When talking to any Oakland resident about the city’s biggest problem, overwhelmingly you are likely to hear the word “crime”. Coaching Corps believes that prevention can also be part of the solution and that is why they have teamed up with key community members to launch the first Coaching Corps Community Chapter.
According to the City of Oakland’s Shot Spotter Report, in just the first three months of 2013 – Oakland has had 21 homicides, 180 assaults with a deadly weapon and 1,054 gunshot calls to dispatch. And in 2012, Oakland homicide rates sky rocketed to 126 by the end of the year.
Janet Carter, executive director of Coaching Corps had this to say: “The most critical non-school hours for kids from under-served communities is between 3 and 6 PM. Our organization’s focus is to give kids the opportunity for a safe and healthy outlet during those times with caring coaches who use sports to mentor young people so they can succeed on and off the field.”
Research has demonstrated that youth sports participation decreases delinquent behavior and other concerns such as gang participation, particularly in low-income communities. Additionally, it has been proven to increase positive outcomes like school attendance and high school graduation.
Historically located only on college campuses, Coaching Corps teams up with afterschool sports programs, schools and community based organizations to bring caring coaches and role models to young people who otherwise would not have the opportunity to receive the benefits of physical activity, playing on a team and learn important life skills like goal setting and perseverance. Over 2,000 coaching volunteer coaches have changed the game for more than 20,000 young people living in underserved communities.
Shawn Granberry, an Oakland native and long-time activist, part of the Coaching Corps chapter at Cal-Berkeley and the fuel behind the development of the Coaching Corps Oakland Community Chapter says “We are embarking on a mission organize people from the community to serve as coaches and mentors … our goal is to go into poor communities like the ones many of us are from and create a positive change.” Shawn is also the co-director of Bears Youth Basketball, a Richmond based afterschool sports program that makes a difference by focusing on elevating academic performance and sports skills.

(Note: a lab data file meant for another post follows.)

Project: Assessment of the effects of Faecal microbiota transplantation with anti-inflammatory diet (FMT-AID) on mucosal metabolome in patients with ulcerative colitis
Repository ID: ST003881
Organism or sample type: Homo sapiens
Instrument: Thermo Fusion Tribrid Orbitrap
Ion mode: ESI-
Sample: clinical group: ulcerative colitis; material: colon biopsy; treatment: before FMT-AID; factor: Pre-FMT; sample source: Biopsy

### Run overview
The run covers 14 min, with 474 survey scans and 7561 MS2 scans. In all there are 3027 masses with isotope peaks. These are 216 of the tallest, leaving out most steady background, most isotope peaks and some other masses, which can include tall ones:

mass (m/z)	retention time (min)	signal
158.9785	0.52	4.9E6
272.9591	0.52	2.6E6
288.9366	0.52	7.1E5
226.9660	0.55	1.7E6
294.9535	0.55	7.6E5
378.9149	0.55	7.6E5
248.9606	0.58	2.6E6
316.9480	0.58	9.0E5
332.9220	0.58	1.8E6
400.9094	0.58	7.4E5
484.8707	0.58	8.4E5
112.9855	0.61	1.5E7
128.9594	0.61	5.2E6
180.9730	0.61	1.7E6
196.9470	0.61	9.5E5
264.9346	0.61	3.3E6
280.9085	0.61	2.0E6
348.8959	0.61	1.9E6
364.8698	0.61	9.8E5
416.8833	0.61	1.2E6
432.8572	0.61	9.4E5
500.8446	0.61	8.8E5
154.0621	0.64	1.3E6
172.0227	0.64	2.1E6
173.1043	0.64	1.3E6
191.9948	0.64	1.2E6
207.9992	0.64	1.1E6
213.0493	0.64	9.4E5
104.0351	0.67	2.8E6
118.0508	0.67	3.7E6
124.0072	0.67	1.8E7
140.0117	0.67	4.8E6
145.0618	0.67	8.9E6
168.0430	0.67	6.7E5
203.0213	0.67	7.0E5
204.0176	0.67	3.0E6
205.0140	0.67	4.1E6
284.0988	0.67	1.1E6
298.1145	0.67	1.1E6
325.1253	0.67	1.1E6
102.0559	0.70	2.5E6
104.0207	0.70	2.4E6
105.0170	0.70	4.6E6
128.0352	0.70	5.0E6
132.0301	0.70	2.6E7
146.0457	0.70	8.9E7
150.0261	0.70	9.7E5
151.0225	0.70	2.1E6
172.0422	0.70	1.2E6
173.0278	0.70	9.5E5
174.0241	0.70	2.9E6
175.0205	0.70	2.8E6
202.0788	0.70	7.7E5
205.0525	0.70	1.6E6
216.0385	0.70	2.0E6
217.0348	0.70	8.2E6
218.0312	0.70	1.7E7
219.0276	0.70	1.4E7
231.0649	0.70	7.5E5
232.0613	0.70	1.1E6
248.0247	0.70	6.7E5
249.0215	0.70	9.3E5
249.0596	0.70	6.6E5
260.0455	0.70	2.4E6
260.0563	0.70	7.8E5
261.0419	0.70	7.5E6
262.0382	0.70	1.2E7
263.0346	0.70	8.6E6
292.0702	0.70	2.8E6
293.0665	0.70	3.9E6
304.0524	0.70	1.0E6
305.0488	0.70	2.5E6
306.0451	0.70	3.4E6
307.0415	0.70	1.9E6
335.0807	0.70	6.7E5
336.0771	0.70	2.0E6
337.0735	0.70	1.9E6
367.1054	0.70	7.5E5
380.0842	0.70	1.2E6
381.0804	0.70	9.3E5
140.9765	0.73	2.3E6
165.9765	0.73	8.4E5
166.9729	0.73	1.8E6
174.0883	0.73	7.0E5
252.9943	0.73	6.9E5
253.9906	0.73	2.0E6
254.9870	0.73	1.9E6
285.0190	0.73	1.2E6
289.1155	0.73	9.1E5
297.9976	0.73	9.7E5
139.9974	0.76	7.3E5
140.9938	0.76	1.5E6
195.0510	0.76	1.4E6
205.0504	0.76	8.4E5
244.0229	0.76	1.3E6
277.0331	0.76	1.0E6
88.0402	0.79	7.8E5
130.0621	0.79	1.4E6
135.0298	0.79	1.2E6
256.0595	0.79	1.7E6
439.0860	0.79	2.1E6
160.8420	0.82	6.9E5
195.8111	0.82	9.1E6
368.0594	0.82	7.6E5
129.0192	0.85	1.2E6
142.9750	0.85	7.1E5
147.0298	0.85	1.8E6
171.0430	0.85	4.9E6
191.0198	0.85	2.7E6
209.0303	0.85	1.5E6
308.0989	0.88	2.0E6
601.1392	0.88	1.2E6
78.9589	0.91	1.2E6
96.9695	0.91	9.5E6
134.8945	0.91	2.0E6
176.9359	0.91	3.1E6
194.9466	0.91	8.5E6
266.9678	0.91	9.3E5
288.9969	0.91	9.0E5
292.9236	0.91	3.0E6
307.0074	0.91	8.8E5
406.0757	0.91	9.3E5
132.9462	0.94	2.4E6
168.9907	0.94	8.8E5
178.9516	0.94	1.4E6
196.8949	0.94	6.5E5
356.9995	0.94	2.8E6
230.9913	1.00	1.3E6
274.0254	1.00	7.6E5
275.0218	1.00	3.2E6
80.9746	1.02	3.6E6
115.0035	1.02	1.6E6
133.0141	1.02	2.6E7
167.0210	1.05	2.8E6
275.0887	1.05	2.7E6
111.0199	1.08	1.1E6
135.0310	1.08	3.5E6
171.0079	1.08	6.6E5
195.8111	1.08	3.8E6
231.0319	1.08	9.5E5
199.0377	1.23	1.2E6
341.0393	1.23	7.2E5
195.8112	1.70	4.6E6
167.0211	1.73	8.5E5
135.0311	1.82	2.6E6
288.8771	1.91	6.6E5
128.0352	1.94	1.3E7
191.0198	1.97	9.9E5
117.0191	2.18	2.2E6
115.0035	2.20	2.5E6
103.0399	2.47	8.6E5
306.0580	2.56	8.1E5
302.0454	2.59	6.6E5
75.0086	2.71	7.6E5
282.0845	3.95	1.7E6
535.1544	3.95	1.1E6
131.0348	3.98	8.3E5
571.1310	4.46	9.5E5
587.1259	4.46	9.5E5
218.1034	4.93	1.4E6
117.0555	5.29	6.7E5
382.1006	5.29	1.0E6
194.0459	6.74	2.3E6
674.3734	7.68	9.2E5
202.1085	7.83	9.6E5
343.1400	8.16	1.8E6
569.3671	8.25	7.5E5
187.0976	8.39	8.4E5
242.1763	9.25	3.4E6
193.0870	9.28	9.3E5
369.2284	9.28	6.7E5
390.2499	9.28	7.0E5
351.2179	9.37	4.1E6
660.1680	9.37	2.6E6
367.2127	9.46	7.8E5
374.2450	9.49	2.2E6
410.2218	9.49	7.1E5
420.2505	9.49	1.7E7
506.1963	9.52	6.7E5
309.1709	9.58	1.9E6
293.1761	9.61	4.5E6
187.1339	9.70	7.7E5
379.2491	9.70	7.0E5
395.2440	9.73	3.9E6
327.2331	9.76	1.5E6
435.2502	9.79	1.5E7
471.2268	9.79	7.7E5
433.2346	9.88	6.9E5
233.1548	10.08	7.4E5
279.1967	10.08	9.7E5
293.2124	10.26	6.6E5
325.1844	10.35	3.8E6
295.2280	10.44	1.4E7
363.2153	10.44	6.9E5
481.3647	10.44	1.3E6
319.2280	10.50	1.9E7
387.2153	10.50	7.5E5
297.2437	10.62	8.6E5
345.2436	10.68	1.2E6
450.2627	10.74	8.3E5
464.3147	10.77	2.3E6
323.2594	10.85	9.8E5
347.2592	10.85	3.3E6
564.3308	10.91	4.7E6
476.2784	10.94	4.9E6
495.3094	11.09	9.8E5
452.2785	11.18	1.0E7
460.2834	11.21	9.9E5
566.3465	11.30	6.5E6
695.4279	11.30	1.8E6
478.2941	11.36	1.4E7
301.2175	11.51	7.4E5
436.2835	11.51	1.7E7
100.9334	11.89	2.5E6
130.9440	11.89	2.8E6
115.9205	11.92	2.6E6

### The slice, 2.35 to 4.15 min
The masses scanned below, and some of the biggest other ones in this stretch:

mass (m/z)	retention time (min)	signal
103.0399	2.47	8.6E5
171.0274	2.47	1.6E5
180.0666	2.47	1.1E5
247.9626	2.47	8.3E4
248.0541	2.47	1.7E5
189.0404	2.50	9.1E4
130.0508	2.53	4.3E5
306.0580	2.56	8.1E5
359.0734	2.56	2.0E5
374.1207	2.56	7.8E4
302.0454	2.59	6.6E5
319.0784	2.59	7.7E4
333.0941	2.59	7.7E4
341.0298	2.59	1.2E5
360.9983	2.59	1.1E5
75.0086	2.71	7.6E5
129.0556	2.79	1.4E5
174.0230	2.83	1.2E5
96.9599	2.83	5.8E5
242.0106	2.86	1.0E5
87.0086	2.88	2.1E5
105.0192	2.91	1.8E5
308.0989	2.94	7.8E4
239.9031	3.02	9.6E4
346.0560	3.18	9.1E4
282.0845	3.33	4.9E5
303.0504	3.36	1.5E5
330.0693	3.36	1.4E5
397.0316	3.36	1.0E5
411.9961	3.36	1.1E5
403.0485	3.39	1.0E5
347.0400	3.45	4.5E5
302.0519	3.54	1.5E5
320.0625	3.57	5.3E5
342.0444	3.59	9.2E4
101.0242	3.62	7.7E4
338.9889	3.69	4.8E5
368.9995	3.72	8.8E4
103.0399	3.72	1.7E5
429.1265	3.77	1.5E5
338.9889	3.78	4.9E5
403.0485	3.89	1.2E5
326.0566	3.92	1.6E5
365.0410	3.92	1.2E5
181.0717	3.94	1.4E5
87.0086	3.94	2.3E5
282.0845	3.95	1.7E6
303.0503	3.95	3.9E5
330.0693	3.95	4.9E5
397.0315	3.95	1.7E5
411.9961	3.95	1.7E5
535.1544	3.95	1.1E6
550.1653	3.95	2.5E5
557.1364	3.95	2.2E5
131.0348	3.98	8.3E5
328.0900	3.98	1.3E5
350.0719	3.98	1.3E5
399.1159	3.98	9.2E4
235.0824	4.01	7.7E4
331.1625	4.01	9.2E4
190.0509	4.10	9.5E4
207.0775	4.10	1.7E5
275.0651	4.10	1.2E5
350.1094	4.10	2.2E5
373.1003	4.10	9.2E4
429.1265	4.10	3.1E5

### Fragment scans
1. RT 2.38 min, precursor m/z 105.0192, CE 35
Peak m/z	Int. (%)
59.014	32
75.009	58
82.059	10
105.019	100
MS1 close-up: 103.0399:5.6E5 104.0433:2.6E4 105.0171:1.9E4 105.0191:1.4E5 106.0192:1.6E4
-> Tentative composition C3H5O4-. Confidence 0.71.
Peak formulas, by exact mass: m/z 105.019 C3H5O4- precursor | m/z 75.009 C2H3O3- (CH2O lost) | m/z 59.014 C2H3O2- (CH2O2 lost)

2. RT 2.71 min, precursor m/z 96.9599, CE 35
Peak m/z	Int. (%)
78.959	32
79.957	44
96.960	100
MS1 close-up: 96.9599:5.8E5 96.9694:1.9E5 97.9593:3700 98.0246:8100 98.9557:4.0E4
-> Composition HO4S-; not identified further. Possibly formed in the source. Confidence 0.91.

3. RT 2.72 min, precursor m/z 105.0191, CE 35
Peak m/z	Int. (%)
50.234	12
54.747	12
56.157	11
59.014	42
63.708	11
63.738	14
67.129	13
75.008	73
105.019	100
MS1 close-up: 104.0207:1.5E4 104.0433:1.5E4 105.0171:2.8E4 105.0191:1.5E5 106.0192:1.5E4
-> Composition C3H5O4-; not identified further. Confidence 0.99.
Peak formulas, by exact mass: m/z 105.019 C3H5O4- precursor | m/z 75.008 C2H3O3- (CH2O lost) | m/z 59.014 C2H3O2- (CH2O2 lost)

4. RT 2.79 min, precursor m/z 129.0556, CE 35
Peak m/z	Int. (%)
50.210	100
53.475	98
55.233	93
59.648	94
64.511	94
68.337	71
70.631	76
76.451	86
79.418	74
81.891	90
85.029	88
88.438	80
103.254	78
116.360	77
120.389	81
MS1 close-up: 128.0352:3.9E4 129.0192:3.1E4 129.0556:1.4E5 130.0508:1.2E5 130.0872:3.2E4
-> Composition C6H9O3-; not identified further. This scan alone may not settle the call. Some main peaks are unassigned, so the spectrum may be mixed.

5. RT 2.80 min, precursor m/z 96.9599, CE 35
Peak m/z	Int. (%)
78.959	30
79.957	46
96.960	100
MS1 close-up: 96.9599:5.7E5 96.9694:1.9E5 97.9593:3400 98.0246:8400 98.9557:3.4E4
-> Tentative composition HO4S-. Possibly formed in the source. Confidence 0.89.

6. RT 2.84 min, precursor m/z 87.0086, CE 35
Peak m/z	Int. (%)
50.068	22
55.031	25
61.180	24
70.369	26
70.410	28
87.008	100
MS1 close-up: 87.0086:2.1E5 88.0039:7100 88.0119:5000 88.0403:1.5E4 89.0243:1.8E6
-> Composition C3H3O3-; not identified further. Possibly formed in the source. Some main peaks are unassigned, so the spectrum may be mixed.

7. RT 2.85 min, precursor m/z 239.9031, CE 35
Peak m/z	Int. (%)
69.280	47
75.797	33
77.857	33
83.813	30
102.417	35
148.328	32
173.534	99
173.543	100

The Coaching Corps community chapter will operate similarly to the college chapter model in that it will:
- Recruit and train coaches to coach teams and serve as mentors to youth in poor communities
- Train coaches on the unique issues facing young people growing up in poor communities
- Identify programs in need of coaches
- Conduct monthly coaching meetings to bring coaches together to discuss coaching challenges and issues facing the youth they serve
- Organize events such as sporting tournaments, leagues, college tours, field trips and nutritional programs
“Our college student volunteers are essential to expanding the Coaching Corps movement so that we change the game for hundreds of thousands of kids and it is equally important that we are leaving capacity in the communities we serve so that young people have coaches and role models that understand where they are coming from and are people they can relate to,” continued Carter.
The research is clear. Youth who participate in team sports with trained coaches have improved self-esteem, do better in school and live healthier lives into adulthood. But the research is equally clear that participating in these opportunities depends largely on how much money you have. Our recent national poll showed that while 64% of youth from high income families participated in organized sports, only 37% of youth from low income families participated. As Oakland continues to struggle with crime, organizations like Coaching Corps can be key partners in saving the lives of Oakland youth.